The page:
Just in time for National Prayer Day! Read the “print” version here or click on it to read it online at The Washington Post.
I am wary of anything that makes life easier for my kids. In my experience, good parenting often involves making their lives harder, from kale at dinner to daily piano practice, from thank-you-note revisions to “sorry, honey—God’s just pretend.”
So what if it’s hard? It’s good for them!
That’s one reason I took so long to decide about opting out of the standardized tests that dominated school for the last two weeks.
Could I really write a letter that said, “While other children struggle for hours with essay questions and bubble sheets, mine shall doodle merrily—oh, and no repercussions, please”? Even if I were certain that opting out was the right thing, it would feel . . . wrong.
A commentary in our local paper proclaims, “The opt-out movement is the latest manifestation of a culture of instant gratification.” Ouch. A Huffington Post piece asks, “What message are we sending to children of this generation if we insist that if something is ‘too hard,’ they can ‘opt out?’” Oof. “No, tests are not fun,” opines a Washington Post contributor, “but they’re necessary.”
Last year, we told our kids to grin and bear it. Even if the tests were poorly written. Even if it seemed all the teachers we knew hated giving up teaching time for prep time, and forcing their students—no matter how disadvantaged—to take the tests. What could we do? We shrugged apologetically (life is hard) and told our kids, “Do your best.”
But the more we read, the more we suspected that the testing situation was such a mess we should do something. Something more than just attend a rally on the Plaza and vote for the Green Party candidate for governor (what was his name?) instead of Cuomo.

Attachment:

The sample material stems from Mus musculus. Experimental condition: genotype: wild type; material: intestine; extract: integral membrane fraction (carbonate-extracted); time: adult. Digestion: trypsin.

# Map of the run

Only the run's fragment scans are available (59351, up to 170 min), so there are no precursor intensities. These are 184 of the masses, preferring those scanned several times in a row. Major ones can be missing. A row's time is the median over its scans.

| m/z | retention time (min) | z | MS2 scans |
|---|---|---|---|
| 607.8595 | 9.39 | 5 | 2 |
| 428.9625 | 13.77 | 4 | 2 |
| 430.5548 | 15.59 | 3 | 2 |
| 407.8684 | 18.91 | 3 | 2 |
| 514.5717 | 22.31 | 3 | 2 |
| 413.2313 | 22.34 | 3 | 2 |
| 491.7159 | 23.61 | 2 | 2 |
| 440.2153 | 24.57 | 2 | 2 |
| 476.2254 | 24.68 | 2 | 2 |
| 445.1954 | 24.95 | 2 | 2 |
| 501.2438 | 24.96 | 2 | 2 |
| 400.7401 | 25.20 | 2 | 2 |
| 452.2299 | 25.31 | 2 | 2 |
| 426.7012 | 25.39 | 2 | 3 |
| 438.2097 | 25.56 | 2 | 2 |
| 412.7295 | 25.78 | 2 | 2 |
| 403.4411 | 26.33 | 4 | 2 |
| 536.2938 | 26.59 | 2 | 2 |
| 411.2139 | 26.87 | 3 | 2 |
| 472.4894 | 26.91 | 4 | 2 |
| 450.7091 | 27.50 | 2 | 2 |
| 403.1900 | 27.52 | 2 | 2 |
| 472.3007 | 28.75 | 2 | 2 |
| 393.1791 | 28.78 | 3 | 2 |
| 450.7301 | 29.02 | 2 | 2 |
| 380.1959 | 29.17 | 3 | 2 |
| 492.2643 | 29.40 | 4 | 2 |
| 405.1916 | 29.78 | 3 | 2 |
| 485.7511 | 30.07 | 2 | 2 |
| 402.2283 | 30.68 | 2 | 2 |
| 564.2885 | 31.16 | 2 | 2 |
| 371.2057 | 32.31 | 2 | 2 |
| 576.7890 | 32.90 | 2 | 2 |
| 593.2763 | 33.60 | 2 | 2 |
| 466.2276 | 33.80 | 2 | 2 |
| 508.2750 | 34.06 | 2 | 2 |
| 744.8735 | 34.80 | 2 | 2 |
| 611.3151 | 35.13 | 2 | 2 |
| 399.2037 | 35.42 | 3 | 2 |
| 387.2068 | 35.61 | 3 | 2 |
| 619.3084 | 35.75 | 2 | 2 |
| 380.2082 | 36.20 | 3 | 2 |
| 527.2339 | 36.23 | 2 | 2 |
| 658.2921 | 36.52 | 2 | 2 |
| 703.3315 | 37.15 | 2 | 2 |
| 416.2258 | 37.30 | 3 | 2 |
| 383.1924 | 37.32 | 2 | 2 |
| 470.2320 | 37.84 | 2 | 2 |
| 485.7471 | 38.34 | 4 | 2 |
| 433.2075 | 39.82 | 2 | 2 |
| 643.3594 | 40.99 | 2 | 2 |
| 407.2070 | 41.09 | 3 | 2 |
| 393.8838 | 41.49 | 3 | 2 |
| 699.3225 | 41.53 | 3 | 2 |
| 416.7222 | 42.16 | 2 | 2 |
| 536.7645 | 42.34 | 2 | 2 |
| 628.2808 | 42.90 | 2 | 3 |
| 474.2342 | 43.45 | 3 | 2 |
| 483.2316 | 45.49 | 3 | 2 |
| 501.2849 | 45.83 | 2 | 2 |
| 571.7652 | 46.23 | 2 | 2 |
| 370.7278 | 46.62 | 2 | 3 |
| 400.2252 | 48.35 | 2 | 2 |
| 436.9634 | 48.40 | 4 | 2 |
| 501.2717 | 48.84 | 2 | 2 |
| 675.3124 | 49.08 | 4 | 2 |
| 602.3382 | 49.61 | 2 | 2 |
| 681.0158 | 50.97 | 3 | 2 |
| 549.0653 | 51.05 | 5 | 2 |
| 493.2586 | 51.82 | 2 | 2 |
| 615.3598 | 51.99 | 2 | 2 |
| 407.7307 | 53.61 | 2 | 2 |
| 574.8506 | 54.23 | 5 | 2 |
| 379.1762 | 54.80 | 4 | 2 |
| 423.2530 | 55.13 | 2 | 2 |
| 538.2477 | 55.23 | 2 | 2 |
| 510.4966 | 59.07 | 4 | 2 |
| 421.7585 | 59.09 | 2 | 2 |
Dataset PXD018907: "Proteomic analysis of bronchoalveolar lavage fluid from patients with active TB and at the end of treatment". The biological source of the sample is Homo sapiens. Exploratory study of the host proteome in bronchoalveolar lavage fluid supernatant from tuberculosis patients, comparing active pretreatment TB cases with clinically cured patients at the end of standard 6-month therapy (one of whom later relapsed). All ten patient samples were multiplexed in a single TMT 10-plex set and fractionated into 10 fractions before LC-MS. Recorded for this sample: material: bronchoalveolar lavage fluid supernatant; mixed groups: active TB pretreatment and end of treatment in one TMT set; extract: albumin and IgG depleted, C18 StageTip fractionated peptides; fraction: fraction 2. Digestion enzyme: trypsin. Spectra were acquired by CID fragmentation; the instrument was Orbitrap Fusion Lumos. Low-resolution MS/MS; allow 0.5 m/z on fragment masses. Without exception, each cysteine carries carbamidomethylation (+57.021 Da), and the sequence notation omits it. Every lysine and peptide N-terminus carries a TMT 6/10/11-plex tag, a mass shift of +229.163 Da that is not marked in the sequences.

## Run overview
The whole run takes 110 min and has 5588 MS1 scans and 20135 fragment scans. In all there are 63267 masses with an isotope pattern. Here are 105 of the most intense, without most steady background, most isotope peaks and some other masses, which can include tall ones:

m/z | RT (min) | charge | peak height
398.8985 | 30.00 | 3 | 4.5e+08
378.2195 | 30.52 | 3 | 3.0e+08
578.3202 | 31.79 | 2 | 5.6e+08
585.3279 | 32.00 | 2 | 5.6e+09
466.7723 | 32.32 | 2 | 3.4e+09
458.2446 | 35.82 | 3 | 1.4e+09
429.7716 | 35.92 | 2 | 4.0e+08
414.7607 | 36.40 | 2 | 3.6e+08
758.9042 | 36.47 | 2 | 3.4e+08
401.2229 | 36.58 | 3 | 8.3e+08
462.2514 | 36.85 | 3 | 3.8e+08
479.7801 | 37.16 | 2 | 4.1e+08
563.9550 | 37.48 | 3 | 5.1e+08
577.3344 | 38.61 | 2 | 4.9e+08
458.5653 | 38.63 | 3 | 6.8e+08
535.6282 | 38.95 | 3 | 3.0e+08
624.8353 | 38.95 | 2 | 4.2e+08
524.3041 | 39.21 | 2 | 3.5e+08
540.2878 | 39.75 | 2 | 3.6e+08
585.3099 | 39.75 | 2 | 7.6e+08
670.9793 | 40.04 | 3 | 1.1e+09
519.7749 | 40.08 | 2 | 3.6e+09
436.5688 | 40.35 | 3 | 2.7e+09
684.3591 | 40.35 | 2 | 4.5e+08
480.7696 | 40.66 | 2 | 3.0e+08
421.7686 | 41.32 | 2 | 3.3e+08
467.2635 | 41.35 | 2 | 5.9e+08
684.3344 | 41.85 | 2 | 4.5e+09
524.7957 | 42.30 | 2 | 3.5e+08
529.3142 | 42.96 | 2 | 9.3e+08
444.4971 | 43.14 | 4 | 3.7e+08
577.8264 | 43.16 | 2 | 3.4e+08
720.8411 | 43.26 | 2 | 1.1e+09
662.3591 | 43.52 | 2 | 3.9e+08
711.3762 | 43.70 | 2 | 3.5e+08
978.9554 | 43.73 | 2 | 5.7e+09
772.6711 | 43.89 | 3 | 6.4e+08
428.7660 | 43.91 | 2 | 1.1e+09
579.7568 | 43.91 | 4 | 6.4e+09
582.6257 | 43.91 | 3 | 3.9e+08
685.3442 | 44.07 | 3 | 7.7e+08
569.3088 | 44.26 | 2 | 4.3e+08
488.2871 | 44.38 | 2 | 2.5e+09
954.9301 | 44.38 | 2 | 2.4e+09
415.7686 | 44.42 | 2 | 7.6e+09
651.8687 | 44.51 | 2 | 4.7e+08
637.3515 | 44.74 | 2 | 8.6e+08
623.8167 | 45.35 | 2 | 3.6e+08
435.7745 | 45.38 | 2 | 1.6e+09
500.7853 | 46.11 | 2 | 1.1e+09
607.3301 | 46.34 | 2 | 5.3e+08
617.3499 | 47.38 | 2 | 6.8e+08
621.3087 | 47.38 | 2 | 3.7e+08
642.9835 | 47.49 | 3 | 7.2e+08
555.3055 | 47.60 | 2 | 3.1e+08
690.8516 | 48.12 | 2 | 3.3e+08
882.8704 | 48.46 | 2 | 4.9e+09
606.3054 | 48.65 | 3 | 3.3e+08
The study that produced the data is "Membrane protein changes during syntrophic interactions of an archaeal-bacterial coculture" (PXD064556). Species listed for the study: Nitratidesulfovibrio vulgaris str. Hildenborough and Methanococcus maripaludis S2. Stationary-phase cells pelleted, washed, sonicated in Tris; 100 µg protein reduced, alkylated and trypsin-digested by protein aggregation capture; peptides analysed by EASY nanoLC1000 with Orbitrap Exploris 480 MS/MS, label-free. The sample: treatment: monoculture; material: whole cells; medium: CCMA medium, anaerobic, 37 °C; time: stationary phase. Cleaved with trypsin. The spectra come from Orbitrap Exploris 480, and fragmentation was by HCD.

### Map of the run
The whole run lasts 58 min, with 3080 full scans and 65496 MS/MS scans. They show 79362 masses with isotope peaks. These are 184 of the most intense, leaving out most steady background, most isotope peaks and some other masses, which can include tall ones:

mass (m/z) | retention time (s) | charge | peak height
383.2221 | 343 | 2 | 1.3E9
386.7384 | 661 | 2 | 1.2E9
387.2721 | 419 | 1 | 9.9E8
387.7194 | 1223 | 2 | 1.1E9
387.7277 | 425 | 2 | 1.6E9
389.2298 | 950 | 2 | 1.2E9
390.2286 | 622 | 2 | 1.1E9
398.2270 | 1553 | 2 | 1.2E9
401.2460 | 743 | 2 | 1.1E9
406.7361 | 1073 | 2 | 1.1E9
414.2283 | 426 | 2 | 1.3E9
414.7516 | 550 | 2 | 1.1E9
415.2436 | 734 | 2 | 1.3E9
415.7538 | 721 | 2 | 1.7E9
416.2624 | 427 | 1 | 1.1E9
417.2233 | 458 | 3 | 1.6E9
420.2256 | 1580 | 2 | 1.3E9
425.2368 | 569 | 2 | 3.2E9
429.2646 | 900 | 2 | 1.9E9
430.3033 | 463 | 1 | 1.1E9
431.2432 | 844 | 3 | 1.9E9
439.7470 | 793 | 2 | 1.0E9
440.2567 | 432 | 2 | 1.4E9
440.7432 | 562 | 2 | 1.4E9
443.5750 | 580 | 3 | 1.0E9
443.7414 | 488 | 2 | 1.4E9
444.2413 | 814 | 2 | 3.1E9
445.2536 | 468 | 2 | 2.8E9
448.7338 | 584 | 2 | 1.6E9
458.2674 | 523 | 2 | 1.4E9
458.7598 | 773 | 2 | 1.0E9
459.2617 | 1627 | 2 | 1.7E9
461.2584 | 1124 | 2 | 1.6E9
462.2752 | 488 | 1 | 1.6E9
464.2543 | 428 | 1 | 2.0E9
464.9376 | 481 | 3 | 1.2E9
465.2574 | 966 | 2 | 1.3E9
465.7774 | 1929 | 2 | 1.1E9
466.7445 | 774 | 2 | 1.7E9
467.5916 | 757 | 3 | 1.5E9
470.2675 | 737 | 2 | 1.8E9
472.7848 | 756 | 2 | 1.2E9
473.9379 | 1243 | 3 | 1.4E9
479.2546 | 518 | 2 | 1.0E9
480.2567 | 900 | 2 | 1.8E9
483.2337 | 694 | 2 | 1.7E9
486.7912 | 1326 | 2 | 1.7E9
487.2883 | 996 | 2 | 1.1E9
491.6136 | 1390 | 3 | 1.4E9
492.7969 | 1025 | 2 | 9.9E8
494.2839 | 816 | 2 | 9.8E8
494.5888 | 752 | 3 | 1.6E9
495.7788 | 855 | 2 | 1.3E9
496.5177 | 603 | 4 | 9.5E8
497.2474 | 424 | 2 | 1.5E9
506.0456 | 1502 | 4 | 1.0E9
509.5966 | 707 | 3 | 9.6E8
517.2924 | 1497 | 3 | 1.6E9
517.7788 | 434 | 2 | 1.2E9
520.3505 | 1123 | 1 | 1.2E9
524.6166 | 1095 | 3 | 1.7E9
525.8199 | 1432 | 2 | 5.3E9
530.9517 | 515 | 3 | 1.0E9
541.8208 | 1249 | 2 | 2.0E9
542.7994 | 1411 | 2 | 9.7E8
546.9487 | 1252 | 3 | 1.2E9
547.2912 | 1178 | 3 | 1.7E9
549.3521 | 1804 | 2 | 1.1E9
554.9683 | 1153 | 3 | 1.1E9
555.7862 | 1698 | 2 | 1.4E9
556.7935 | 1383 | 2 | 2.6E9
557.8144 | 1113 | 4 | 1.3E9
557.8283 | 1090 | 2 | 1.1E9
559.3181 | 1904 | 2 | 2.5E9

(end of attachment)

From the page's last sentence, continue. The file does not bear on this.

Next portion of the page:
We finally decided to opt out for Jesse and not for Lena, splitting the difference between helping their teachers in one way (sitting out the tests in protest) and another (bolstering test results with our generally high-scoring kids). And, I suppose, splitting the difference between taking action and not taking action.
Still I hesitated to go even that far, in part because tests are hard for Jesse. He tends to overthink. Last year’s English Language Assessment included a nonfiction text on a subject he knew by heart followed by the question, “What did you learn from this passage?” Since the truthful answer was “nothing,” he left the answer blank. That’s a kid who should take more tests, right?
And yet, at the last possible minute, the day before testing began, I wrote the letter anyway. It made me queasy, a feeling that persisted for all three days of testing that week: I wasn’t certain I had done the right thing, I was uncomfortable with defiance (especially where I wasn’t certain), and I didn’t like letting my child off easy.
Jesse spent the first three days of testing reading Where’d You Go, Bernadette? He recommends it but thinks the ending failed to deliver. He’d be happy to discuss it with you.
Lena burst into tears on the third day of testing when she realized, with only five minutes to go, that she had written an essay on the wrong question. She knew that we had let her take the test because we thought her score would help her teacher, and she thought she’d let her teacher down. She sobbed in class and she sobbed in the car when I picked her up from the bus. (She would sob again if she knew I told you.)
I hugged her and tried to reassure her: she’d probably scored well despite her mistake. I told her Jesse didn’t even answer one of his essay questions last year and still did well.
And anyway, I said—echoing what I and I’m sure thousands of parents and some rule-breaking teachers had said that morning and the two mornings before—the test is stupid, they don’t do anything with your grade, it’s meaningless, it doesn’t matter.
“Then what’s it for?” wailed Lena.
I can answer that question about piano (and believe me, I have). I can answer it about eating things you don’t like and writing a better letter and even forgoing the comforting notion of Heaven. But I can’t answer it about these tests.
Near as I can figure (with the help of articles like this and this and this), these tests are so badly conceived as to be punitive and so poorly executed, scored, and reviewed as to be worthless. Hard, but good for nothing.
Next year, I’ll write that letter for both kids, and I won’t feel queasy in the least.